Summary: Being in a manic phase somehow changes lithium levels — just being manic, not failing to take the pills. Here’s one case study which clearly shows the effect of mood on lithium level.
From Drs. Rittmannsberger and Malsiner-Walli, published in the journal Bipolar Disorders.
Here is the key figure. Just stare at it a while and you’ll note that when mood goes up (and this person went way up), shortly afterward lithium goes down. And when mood comes down, lithium goes back up. There was only one lithium dose change, at the arrow on the right.
The article notes that this observation was first published in 1978 (!).
The authors discuss the possibility that lithium is inducing water retention and that the lower lithium is simply because of dilution in that higher volume of body water. That does not match my clinical experience where people can be taking 1500 mg of lithium and have a level of 0.8 — and have no visible edema.
So as far as I can tell the mechanism of this observation is still unknown. You can’t “metabolize” lithium. I don’t know what these patients’ bodies are doing with it, but somehow mania makes lithium levels go down. In my experience, that means one must use higher doses in manic phases, to get to the blood levels that can actually work in such a state (e.g. 0.9-1.0). But then, one must be careful to watch the levels as mood improves, and be prepared to lower the dose to land in the “maintenance” blood level range (e.g. 0.6-0.7). It might take more of a reduction than expected.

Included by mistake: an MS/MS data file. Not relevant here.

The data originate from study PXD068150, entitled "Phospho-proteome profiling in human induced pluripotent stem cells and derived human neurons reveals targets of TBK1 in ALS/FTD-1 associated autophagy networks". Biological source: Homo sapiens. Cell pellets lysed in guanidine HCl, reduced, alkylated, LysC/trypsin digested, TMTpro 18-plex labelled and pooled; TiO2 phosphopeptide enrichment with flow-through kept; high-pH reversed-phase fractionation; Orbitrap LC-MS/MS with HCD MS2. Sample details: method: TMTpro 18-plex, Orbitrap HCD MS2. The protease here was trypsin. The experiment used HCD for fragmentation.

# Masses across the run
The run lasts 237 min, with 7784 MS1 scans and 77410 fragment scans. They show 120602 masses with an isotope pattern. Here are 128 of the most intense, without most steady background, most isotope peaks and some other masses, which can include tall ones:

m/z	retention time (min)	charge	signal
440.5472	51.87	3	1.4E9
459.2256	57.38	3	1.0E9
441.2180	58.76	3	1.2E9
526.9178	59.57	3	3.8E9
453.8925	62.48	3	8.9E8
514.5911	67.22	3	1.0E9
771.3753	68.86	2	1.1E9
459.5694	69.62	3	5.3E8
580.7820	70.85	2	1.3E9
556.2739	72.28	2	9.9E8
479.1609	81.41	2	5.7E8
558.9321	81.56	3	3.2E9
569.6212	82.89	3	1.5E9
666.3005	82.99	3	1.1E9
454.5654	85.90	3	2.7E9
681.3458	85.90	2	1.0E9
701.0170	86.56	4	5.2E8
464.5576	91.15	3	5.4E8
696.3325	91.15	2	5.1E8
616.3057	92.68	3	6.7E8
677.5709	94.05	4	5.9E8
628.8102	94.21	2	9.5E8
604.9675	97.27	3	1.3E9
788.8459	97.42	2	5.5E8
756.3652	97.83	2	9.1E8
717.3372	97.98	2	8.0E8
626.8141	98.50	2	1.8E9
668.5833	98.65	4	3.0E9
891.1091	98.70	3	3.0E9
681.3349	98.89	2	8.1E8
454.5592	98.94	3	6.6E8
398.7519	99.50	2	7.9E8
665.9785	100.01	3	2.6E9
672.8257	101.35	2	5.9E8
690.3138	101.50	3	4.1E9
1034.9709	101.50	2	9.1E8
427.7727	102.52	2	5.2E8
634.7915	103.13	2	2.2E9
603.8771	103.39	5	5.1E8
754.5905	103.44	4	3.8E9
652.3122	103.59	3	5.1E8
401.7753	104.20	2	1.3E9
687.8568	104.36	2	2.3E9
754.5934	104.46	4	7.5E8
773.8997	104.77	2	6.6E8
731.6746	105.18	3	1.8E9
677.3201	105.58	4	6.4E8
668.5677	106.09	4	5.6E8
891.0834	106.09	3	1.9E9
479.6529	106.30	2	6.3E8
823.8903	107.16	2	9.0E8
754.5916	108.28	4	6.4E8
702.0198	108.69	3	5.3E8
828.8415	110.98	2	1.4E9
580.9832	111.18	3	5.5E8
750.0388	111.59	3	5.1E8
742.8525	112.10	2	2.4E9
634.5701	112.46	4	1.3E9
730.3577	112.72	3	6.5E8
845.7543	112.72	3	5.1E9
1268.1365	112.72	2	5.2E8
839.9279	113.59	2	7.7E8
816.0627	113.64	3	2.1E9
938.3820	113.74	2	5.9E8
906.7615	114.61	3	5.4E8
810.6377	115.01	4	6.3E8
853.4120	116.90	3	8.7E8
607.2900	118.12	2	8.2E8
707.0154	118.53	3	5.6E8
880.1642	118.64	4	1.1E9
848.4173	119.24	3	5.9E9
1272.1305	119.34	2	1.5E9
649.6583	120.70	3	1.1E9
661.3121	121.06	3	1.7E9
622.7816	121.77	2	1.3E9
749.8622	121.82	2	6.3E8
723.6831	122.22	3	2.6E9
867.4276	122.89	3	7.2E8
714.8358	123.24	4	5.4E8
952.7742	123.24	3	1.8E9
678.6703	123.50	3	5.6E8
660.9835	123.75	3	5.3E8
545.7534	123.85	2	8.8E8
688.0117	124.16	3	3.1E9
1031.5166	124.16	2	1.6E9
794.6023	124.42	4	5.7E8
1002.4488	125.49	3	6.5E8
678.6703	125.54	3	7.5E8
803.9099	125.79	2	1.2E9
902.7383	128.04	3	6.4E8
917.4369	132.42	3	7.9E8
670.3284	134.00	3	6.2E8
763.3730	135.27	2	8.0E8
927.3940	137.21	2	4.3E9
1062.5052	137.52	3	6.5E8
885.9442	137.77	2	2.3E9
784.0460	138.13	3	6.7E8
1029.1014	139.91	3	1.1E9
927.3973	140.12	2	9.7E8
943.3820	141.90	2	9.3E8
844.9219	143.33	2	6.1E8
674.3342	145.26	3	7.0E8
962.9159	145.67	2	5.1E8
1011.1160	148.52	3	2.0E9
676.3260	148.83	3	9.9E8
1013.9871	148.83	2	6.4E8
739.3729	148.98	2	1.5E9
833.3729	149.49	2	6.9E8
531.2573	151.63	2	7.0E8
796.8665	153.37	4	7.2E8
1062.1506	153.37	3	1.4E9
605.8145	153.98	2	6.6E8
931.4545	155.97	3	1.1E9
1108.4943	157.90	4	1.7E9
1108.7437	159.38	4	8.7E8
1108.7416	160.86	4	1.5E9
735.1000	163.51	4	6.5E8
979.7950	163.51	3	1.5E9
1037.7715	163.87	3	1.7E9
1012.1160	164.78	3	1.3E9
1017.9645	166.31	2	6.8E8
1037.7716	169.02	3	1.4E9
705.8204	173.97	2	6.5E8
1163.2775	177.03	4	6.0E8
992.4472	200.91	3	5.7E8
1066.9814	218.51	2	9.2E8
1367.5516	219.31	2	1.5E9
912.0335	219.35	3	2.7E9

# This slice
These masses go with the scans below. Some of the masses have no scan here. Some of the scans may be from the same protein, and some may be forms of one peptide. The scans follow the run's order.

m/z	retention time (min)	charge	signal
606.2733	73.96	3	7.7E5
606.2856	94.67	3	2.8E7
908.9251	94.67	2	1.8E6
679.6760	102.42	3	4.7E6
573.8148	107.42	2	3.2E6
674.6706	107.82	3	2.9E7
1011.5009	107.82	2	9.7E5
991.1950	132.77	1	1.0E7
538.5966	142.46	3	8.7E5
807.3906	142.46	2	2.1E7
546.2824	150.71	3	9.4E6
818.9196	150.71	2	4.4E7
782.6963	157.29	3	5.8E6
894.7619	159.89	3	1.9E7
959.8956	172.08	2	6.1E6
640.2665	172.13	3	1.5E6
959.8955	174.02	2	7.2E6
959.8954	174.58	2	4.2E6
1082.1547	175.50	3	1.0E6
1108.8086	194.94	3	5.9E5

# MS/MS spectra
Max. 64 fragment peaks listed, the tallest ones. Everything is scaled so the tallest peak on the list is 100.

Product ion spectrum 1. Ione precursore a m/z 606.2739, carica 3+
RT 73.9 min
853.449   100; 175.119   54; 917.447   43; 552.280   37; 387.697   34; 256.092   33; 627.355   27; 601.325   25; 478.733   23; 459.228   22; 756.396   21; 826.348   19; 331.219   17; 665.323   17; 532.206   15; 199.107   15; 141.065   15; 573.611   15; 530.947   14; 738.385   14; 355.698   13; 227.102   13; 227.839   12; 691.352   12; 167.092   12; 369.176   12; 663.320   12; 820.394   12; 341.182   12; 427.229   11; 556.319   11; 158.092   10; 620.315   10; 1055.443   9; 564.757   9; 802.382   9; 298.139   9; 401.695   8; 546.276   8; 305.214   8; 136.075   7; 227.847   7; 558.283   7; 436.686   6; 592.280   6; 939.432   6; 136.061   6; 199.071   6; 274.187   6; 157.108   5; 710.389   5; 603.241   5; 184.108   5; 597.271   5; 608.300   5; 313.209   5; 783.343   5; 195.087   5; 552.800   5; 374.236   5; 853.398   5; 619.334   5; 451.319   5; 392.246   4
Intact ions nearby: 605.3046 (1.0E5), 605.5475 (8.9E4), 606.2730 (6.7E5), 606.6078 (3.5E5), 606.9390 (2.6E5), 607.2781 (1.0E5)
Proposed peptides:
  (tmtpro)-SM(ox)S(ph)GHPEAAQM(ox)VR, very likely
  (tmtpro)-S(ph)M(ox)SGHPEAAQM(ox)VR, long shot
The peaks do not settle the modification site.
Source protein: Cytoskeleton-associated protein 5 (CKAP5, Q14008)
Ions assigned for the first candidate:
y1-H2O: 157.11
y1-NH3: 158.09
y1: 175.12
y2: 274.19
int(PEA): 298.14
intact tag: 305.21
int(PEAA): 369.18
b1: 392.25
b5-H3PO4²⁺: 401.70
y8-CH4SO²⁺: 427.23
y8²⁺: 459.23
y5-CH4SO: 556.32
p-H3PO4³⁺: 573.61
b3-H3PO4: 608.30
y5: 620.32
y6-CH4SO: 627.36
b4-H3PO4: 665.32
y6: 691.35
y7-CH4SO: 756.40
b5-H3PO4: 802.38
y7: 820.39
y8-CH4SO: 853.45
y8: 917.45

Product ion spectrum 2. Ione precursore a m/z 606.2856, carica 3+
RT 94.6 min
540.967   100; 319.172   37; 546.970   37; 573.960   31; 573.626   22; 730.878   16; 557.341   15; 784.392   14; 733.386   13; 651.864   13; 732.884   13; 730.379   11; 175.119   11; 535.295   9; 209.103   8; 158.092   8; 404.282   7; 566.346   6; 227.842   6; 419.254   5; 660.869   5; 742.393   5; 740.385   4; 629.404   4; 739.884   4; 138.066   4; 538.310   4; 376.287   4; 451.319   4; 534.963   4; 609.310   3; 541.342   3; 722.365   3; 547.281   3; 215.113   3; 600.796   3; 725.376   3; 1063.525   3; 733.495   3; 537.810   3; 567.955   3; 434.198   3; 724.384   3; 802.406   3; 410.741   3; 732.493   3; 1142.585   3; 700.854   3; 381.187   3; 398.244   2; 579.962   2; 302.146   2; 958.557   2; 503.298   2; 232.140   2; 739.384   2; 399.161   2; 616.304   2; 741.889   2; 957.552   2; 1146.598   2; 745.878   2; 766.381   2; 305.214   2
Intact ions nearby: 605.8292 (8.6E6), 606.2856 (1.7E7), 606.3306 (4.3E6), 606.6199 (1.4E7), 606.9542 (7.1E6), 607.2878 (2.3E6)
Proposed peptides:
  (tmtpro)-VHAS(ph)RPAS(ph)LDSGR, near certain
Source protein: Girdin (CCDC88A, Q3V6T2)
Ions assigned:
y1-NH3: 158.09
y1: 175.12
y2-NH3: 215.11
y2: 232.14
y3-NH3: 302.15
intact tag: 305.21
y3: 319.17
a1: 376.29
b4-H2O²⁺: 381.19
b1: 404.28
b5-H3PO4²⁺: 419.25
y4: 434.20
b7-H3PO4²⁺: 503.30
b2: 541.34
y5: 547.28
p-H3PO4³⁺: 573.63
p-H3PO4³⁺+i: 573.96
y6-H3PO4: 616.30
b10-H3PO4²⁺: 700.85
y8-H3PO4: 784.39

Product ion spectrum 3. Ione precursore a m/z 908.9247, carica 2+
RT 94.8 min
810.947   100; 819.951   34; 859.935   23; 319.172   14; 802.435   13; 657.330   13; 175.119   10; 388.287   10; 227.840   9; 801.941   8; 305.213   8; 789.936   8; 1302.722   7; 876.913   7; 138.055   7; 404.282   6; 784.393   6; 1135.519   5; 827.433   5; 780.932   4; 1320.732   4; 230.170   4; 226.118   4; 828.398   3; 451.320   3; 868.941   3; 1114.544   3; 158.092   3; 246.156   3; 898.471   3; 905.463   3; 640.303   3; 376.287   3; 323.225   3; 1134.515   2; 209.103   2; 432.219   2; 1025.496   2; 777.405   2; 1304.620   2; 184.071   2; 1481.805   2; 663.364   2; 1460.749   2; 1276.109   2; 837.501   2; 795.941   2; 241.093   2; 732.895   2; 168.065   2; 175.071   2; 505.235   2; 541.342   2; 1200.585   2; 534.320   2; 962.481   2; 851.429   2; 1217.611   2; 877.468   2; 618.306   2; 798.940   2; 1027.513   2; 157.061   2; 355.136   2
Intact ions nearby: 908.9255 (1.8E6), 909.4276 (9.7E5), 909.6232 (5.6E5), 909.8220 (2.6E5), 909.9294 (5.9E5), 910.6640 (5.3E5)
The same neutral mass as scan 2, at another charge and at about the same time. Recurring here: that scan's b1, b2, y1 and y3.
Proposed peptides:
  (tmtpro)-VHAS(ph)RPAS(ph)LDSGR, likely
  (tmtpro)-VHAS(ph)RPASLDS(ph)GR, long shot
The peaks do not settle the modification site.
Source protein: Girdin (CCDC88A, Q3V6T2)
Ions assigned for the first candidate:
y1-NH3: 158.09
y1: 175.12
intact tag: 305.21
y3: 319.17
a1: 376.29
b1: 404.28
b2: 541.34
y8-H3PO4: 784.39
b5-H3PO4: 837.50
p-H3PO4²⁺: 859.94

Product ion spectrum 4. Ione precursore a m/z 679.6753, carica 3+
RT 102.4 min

Of course it would be dumb to lower your lithium on your own without knowing your blood level, right? What if this is not happening to you (it clearly doesn’t happen to everybody). You’d just be taking yourself off a medication that you probably really need right at that point (risk of relapse is greater just after an episode). So, in case I needed to remind anyone